What is depression?
After anxiety, depression is one of the most frequently diagnosed mental health illnesses within the United States. Depression is something that everyone feels at some point during their life, however, most people are able to work through their feelings of sadness and continue with everyday life. On the other hand, there are those individuals who continue to struggle, and their quality of life begins to deteriorate. Depression is more than just sadness.
Because most mental health issues cannot be seen with the naked eye many people question if depression is real. I continue to hear comments like “they just need to get over it” or “are they faking it”? When trying to explain depression there are those who “just don’t get it”. Trying to explain depression can be difficult. I found a great blog that gives spot on analogies of just how depression can feel sometimes. Depression, to say the least, is many things and It’s very real for many people.
How do I know if I’m depressed and not just sad?
That’s a good question. I always encourage people to become familiar with and educate themselves. Talk to family and friends about what they’ve observed regarding your behaviors and emotions. Ask them if they see any patters. Take a short quiz to determine if you have depression symptoms. In addition, I also suggest journalling about your feelings, thoughts and behaviors because getting that information out of your brain helps with overall reduced anxiety. Once you’ve noticed some patterns or ongoing symptoms, it may be time to consult a professional for support.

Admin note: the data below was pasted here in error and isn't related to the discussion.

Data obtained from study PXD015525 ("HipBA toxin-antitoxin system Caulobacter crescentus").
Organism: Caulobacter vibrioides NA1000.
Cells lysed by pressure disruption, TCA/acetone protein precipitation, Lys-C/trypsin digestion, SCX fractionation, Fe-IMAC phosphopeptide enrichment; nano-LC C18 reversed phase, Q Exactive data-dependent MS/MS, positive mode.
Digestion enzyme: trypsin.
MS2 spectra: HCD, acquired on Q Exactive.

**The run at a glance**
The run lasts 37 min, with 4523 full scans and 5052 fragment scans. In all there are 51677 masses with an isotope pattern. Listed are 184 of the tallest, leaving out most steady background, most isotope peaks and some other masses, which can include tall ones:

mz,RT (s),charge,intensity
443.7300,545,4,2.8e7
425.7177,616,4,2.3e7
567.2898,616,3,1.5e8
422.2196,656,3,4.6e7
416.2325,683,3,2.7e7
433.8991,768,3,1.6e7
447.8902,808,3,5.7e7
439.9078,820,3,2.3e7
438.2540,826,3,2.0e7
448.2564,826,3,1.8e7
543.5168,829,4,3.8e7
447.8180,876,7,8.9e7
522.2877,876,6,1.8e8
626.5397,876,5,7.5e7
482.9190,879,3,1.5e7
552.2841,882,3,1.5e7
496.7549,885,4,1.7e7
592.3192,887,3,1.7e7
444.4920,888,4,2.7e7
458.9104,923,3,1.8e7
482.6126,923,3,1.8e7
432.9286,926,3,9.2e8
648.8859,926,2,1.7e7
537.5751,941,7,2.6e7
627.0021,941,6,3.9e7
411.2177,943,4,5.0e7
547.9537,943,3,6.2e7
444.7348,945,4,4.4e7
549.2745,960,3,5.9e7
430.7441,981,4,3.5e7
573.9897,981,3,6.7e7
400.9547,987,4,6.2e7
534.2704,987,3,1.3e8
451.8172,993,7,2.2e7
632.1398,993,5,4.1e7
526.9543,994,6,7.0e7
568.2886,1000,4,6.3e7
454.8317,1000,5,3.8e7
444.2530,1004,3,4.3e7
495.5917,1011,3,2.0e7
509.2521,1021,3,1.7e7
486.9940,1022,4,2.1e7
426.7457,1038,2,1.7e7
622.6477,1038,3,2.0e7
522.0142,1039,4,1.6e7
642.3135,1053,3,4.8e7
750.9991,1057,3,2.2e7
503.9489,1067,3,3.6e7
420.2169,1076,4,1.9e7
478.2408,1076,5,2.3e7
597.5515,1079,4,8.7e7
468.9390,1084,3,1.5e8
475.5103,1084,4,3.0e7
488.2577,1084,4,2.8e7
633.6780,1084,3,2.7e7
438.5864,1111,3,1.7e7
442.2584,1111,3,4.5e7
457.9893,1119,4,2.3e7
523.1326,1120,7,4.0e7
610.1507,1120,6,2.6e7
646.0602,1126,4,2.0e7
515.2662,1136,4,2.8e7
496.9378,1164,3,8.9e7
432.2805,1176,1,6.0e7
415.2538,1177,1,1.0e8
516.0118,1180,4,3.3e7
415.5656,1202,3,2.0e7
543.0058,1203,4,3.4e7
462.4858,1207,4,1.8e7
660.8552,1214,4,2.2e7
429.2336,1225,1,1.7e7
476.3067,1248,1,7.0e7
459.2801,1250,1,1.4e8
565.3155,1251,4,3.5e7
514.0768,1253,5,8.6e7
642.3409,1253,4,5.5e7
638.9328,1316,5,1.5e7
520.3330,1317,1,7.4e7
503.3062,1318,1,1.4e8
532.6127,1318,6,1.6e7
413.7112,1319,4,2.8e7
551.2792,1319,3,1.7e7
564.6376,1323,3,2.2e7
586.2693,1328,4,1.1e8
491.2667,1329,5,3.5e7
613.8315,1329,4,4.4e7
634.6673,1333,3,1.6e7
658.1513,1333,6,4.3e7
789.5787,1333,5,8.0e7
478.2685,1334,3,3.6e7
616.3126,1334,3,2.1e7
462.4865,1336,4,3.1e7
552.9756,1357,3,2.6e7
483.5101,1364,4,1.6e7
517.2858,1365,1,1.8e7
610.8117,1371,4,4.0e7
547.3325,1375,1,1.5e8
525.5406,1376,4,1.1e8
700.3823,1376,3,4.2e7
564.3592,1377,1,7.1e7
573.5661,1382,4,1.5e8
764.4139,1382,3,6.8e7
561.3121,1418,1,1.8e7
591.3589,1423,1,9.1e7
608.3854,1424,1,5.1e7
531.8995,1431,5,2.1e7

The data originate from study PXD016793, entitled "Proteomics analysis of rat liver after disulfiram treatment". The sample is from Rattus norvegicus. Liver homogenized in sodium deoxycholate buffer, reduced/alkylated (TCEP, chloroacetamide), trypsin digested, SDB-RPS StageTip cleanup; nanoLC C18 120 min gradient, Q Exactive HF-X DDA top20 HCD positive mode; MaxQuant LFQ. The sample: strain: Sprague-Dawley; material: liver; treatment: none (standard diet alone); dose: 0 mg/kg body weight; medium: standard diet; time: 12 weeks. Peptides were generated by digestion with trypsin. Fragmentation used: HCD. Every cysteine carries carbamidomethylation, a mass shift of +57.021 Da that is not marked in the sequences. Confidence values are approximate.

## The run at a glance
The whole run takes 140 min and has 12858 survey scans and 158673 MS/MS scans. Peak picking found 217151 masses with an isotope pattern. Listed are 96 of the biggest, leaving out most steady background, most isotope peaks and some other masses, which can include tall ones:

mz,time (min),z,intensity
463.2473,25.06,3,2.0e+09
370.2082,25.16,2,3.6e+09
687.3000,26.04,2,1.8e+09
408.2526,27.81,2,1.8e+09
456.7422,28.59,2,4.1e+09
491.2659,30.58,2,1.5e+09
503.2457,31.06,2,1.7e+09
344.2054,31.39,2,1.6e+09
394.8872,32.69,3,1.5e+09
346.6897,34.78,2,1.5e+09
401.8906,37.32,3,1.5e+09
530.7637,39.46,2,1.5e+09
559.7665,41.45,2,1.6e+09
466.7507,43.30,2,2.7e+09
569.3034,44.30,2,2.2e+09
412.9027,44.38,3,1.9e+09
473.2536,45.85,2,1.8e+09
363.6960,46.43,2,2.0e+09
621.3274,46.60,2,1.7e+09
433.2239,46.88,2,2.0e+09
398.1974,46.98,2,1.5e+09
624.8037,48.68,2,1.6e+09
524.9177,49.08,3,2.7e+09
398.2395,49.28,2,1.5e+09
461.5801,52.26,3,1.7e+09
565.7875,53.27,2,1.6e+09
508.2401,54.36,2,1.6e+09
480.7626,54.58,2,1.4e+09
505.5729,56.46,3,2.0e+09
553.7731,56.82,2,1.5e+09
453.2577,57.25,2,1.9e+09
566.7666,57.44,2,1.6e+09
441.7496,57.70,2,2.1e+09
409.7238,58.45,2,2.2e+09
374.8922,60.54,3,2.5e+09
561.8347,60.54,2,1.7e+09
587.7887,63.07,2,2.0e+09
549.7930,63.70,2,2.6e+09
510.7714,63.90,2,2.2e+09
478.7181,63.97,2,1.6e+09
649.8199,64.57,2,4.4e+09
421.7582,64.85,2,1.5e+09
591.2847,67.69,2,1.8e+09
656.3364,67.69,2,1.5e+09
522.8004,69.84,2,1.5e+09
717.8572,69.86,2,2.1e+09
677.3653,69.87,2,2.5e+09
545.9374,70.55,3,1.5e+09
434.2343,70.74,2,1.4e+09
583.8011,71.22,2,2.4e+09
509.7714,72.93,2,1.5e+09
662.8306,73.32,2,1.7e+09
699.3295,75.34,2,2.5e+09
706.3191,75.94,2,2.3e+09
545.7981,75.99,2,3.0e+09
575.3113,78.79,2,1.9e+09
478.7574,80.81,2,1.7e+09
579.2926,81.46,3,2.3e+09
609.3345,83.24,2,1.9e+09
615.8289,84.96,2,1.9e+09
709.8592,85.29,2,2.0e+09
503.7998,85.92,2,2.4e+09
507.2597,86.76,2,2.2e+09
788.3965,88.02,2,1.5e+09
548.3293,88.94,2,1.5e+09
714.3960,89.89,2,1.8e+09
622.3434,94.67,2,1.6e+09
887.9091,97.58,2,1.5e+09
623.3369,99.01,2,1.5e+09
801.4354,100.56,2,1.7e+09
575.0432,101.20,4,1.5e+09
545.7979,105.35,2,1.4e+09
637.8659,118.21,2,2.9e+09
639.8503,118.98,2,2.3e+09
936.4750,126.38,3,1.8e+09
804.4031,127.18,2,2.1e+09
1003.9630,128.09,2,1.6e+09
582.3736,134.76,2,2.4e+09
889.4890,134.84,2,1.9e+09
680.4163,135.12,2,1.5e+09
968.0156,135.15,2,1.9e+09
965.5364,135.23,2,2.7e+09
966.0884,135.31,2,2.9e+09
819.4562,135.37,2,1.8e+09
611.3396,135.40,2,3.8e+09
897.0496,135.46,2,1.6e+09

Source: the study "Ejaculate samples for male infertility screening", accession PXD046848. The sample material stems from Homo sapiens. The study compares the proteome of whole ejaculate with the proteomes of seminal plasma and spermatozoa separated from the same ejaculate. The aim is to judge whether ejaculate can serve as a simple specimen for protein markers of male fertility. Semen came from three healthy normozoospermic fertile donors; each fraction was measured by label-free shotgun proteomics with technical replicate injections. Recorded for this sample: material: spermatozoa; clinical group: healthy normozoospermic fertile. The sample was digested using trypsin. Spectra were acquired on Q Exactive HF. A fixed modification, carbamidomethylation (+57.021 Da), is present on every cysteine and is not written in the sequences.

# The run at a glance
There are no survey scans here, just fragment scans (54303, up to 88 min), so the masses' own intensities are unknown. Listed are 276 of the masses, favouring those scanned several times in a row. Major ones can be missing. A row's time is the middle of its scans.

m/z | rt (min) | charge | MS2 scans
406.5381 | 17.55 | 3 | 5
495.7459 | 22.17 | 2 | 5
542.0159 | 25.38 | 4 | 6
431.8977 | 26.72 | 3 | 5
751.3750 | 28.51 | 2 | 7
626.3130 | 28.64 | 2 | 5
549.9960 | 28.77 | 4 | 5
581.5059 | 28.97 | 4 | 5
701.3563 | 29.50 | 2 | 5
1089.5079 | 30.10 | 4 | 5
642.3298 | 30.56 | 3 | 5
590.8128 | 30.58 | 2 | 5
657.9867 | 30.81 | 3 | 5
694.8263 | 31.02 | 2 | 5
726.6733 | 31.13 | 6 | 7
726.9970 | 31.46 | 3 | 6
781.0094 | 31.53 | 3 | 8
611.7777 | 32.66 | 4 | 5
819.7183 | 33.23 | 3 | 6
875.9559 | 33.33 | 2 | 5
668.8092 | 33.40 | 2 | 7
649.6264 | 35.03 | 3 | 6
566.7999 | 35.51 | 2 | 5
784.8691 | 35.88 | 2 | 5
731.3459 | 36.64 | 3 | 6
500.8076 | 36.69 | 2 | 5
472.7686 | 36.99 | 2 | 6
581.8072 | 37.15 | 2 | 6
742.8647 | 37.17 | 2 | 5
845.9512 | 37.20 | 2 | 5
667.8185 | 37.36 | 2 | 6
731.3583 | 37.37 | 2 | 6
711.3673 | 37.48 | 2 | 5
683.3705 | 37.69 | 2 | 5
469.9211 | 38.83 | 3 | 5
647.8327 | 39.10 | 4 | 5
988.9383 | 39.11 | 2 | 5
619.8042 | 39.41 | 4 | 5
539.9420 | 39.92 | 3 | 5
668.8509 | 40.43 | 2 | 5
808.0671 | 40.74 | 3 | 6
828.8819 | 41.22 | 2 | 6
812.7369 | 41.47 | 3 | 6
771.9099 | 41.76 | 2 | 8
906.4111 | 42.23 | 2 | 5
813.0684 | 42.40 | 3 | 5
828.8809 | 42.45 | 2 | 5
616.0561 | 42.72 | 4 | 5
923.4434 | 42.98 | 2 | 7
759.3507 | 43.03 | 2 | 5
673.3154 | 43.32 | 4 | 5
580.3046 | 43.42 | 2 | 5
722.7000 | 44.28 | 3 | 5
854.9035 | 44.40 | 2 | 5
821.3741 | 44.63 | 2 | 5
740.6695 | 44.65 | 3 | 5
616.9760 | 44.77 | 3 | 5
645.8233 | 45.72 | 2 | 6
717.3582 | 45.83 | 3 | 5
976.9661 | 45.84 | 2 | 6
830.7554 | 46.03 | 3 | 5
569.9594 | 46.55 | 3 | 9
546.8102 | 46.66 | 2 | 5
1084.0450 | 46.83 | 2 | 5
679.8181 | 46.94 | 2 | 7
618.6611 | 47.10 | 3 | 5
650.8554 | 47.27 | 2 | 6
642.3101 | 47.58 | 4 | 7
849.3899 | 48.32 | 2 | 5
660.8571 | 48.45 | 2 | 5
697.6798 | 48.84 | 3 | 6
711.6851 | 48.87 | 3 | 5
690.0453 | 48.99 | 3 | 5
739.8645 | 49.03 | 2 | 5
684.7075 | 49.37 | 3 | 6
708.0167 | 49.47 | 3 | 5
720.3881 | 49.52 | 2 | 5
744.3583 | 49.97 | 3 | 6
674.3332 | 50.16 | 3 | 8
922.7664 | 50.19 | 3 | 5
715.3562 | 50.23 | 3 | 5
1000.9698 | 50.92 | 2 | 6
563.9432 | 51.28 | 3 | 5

What are symptoms of depression?
Here is a comprehensive list of possible symptoms to look for on a consistent basis:
- Mood: anxiety, apathy, general discontent, guilt, hopelessness, loss of interest, loss of interest of pleasure in activities, mood swings, racing thoughts or sadness
- Sleep: early awakening, excess sleepiness, insomnia, or restless sleep
- Whole body: excessive hunger or poor appetite, fatigue, loss of appetite or restless sleep
- Behavioral: agitation, excessive crying, irritability or social isolation
- Cognitive: lack of concentration, slowness in activity or thoughts of suicide
- Weight: weight gain or weight loss
- Suicidal ideation or thoughts
Does everyone get depressed?
Although men, women and children can experience depression, women are more likely than men to have some sort of bout with depression during their lifetime. Research has been conducted regarding human biology and has shown that depression can be passed through the genetic makeup from parent to child. Some of us have a predisposition or likelihood of developing depression due to our DNA and in combination with environmental and social factors that makes the probability of developing depression much higher.
From a social perspective, many individuals develop depression due to strained relationships, change or loss of employment as well as financial stress or just the everyday challenge of a healthy work-life balance. In addition, a history of mental health issues such as mood disorders or chronic anxiety, makes the probability of developing depression much higher. History of past abuse as well as certain medications can also contribute to the development of depression.